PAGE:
Since I started writing and getting published, I have always held some very strong convictions. Always try to be fair and to tell the truth. But as I have seen in the past 40 years, my truths aren’t necessarily seen the same by everyone else.
In the past week, my way of looking at things have been skewered by several things that go against everything that I have been taught or learned. And I have never been a conspiracy guy or a believer in prophecies, but I think they may hold some water. OK, so it’s fluoridated.
I thought we had a government for the people and by the people, but in the past week, that tenant has been proven wrong. The events in Wisconsin and here in Michigan have led me to believe that people don’t matter anymore. Seniors, the poor, teachers, they are to be discarded or shamed into giving up their pensions because they are the cause of the economic crisis. Unions, dangerous to American prosperity (or should I say American’s for prosperity).
Scott Walker, the cross-eyed Boy Blunder Governor of Wisconsin, threw out 50 years of progressive policies in Wisconsin last week when he stripped the state’s public employees of their rights to collectively bargain. It’s about the budget, he told everyone. Teachers and sanitation workers are rich and evil and we need to take that money away from them. Well, the 14 Democratic State Senators who saw what this was about walked out. Left the state and thousands of people protested and then last week, the Republican-controlled Senate separated the budget bill in half and voted it out, proving that it wasn’t about the budget, it was about busting the Unions.
The only people who were happy about this were two billionaires in Nebraska, who, for the time being, have started a potential domino effect of other states, like Ohio and Michigan and Pennslyvania, doing the same thing. It’s not about the budget, folks. It’s about power and influence and money. And the demonization of people who work in education and municipalities.
In Michigan, Governor Snyder is about to sign a law that would give the governor (him) the right to dissolve or combine school districts, townships, and cities. We’re in a crisis, according to the Governor, and everyone needs to sacrifice. Well, not everyone. Just seniors who are on a pension and the working poor. The rich, like the DeVos’s, they get a $1.8 billion tax break, to help them spend more money overseas. In the meantime, people are mad and angry, but wait, “The Bachelor” or “American Idol” or “Celebrity Apprentice” is on, so, as much as I would like to think these recall elections are going to take place, I’m probably just wishful thinking. But I did find it mildly amusing that the estranged wife of Wisconsin State Senator Randy Hopper signed the petition to recall him.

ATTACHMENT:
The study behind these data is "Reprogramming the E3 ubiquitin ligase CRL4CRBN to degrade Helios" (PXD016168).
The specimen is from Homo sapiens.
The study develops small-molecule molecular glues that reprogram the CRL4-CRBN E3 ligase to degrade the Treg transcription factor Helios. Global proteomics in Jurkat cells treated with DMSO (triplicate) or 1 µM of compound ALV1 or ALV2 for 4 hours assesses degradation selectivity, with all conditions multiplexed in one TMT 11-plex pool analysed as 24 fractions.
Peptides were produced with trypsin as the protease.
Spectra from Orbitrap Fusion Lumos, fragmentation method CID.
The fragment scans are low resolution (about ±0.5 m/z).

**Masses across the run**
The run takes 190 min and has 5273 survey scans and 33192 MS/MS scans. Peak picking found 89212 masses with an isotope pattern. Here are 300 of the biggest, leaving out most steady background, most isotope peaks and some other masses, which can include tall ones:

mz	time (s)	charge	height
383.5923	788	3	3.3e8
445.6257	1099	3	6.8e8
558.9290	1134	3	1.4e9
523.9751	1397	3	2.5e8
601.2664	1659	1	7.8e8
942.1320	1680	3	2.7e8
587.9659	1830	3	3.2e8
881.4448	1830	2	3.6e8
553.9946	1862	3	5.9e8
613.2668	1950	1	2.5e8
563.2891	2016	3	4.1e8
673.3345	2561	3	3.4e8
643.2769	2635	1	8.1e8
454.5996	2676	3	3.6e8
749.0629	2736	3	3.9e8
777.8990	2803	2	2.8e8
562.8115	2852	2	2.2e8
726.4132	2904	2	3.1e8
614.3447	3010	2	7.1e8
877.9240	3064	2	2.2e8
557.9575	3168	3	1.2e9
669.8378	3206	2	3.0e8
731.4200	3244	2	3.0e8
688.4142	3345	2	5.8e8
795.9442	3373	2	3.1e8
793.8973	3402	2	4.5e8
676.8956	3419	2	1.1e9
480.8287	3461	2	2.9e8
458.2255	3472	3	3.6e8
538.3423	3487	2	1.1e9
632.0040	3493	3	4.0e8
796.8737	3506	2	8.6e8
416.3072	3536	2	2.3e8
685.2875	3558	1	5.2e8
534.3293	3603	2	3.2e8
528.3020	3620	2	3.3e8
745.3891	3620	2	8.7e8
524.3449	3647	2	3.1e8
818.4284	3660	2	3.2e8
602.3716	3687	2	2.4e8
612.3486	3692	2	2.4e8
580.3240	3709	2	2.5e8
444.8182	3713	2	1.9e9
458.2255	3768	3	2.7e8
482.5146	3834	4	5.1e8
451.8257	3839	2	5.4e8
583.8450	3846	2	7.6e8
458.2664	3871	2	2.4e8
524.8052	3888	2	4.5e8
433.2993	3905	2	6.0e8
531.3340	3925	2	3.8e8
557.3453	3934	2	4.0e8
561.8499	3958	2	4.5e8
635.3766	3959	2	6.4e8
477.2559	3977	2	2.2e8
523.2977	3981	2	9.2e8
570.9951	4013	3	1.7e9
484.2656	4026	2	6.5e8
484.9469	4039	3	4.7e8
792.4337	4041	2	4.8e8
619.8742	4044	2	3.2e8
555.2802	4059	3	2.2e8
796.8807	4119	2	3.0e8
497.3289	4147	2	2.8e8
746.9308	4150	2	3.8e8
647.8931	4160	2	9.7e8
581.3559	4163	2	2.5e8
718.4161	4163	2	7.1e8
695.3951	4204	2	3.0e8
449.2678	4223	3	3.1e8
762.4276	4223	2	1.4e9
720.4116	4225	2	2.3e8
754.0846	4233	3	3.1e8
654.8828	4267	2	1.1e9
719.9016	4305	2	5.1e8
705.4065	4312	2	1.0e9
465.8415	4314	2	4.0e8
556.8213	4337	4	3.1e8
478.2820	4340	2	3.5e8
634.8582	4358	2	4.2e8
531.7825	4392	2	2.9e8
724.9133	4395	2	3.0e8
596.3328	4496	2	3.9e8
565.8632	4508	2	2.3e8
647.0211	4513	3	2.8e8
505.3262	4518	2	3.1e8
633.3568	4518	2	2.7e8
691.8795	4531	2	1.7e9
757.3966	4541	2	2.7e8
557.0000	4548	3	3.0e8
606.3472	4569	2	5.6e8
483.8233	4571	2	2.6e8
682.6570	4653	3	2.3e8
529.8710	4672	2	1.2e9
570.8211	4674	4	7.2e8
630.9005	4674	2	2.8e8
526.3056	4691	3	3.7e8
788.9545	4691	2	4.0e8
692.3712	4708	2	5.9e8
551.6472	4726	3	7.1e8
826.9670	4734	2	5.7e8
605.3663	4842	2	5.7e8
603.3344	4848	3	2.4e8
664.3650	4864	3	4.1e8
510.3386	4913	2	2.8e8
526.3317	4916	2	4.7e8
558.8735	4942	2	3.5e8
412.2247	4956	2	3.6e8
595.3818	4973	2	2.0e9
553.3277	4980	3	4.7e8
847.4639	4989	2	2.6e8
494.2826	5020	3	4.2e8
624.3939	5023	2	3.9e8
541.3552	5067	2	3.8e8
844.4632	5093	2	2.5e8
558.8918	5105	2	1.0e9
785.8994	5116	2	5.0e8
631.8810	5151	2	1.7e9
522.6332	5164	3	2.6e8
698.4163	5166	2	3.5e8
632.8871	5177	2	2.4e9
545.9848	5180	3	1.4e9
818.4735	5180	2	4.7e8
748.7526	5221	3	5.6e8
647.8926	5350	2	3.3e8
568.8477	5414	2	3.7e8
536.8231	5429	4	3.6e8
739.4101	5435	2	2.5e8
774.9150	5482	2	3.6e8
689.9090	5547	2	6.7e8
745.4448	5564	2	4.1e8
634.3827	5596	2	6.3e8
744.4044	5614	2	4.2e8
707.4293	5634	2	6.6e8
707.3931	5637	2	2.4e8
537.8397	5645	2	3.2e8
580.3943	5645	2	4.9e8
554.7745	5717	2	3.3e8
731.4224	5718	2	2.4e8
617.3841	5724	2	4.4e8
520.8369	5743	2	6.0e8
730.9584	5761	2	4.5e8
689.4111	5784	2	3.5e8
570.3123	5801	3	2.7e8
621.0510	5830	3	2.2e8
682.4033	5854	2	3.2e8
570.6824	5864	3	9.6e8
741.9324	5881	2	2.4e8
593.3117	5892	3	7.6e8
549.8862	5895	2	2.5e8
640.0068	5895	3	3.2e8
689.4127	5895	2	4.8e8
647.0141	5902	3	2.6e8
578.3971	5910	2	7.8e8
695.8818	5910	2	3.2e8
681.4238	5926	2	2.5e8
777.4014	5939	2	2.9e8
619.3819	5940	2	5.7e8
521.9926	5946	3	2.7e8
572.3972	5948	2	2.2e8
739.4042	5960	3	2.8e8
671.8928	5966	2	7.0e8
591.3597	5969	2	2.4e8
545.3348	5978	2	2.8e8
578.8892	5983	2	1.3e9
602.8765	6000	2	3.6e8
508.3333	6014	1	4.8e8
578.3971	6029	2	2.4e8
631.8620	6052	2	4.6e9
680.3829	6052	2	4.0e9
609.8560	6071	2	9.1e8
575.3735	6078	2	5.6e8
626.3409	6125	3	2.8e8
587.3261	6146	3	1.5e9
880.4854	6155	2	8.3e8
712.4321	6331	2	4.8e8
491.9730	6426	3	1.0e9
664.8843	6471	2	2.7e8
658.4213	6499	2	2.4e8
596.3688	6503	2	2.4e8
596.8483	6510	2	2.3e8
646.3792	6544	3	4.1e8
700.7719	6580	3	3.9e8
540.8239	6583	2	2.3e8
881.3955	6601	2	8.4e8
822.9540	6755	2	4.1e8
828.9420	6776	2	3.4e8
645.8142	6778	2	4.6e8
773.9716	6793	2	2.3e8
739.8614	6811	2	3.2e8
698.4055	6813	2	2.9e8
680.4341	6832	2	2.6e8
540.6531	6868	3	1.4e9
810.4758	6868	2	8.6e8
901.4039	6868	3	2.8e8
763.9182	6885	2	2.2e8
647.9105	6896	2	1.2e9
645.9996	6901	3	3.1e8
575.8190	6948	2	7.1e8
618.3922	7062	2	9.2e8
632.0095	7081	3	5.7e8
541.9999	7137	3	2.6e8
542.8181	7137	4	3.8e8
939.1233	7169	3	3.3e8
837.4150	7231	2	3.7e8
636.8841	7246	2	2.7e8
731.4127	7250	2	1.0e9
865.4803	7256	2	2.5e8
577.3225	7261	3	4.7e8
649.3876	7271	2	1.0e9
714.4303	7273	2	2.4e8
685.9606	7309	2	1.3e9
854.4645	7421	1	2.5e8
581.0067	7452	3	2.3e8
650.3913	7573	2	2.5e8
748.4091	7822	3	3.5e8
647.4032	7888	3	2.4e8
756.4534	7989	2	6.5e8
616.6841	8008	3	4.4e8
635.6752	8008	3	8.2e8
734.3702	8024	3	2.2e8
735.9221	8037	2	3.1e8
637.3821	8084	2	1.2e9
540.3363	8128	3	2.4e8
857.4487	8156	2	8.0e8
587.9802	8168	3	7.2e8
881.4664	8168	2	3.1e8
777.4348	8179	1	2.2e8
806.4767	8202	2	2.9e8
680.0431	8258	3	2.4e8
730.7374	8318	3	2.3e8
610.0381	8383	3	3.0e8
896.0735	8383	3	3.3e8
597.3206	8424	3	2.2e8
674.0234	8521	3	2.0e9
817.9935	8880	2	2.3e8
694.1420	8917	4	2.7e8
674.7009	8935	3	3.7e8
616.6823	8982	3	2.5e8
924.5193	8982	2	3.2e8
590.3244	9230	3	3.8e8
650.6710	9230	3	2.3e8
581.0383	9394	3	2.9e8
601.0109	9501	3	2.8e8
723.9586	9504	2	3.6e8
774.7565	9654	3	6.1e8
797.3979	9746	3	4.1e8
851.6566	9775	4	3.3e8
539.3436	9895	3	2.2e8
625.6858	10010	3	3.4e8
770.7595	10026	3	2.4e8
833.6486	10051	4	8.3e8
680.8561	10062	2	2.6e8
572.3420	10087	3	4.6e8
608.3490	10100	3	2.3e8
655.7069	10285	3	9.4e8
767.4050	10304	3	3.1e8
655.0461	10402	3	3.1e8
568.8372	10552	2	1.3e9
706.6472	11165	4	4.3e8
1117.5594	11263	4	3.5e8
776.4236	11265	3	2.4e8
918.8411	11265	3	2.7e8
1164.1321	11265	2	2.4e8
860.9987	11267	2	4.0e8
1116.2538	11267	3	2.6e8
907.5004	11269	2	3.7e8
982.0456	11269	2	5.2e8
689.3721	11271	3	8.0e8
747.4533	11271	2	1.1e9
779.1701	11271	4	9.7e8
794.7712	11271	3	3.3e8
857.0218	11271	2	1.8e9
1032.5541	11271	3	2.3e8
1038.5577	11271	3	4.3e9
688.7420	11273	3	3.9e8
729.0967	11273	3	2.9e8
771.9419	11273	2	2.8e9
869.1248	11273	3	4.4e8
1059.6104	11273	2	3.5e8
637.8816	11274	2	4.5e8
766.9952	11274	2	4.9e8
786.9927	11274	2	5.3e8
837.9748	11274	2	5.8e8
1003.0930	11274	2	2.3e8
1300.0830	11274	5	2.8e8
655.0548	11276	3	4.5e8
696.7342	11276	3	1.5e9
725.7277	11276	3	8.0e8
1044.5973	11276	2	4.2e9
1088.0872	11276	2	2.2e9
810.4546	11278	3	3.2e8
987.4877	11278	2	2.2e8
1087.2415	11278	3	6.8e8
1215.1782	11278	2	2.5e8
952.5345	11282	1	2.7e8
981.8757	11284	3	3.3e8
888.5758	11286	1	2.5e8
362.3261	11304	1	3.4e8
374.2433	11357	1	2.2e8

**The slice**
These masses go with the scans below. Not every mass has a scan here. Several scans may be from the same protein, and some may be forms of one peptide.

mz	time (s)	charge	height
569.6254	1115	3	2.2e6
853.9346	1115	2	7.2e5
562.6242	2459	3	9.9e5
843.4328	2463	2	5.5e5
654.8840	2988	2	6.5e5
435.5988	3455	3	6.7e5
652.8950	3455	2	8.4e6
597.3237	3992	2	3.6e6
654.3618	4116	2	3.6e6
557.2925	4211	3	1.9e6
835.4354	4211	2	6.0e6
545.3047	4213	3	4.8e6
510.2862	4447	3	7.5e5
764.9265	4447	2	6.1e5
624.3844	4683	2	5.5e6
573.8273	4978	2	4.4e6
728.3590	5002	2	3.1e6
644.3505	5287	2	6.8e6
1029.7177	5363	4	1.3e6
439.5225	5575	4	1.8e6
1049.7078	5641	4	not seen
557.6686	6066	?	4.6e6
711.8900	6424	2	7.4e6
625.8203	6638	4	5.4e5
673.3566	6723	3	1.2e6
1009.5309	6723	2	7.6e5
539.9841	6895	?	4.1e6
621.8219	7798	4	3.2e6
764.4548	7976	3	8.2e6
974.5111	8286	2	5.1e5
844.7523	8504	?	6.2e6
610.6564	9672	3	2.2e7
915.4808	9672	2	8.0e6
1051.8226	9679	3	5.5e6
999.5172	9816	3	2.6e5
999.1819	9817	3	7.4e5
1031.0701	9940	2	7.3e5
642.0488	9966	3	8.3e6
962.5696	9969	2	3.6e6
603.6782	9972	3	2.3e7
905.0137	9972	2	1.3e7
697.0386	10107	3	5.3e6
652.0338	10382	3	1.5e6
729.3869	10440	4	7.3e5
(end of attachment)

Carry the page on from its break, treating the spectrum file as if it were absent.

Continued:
The Koch brothers, Charles and David, are combined worth $400 Billion. The Koch’s are the scions of Fred Koch, a founder of the John Birch Society. They are libertarians and ardent Anti-Obama activists. They have given to the Tea Party and gave $43,000 personally to Walker’s campaign. Yet, they claim never to have met him. And Charlie Sheen is clean and sober.
They are anti-climate change and anti-environmentalists. Greenpeace and other environmental groups call Koch Industries the worst polluters in America. In 1980, Koch was the Vice Presidential Candidate on the Libertarian Party ticket. Koch spent two million dollars in the vain attempt to win with Ed Clark at the top of the ticket. According to The New Yorker, the platform in 1980 sounds familiar.
Many of the ideas propounded in the 1980 campaign presaged the Tea Party movement. Ed Clark told The Nation that libertarians were getting ready to stage “a very big tea party,” because people were “sick to death” of taxes. The Libertarian Party platform called for the abolition of the F.B.I. and the C.I.A., as well as of federal regulatory agencies, such as the Securities and Exchange Commission and the Department of Energy. The Party wanted to end Social Security, minimum-wage laws, gun control, and all personal and corporate income taxes; it proposed the legalization of prostitution, recreational drugs, and suicide. Government should be reduced to only one function: the protection of individual rights. William F. Buckley, Jr., a more traditional conservative, called the movement “Anarcho-Totalitarianism.”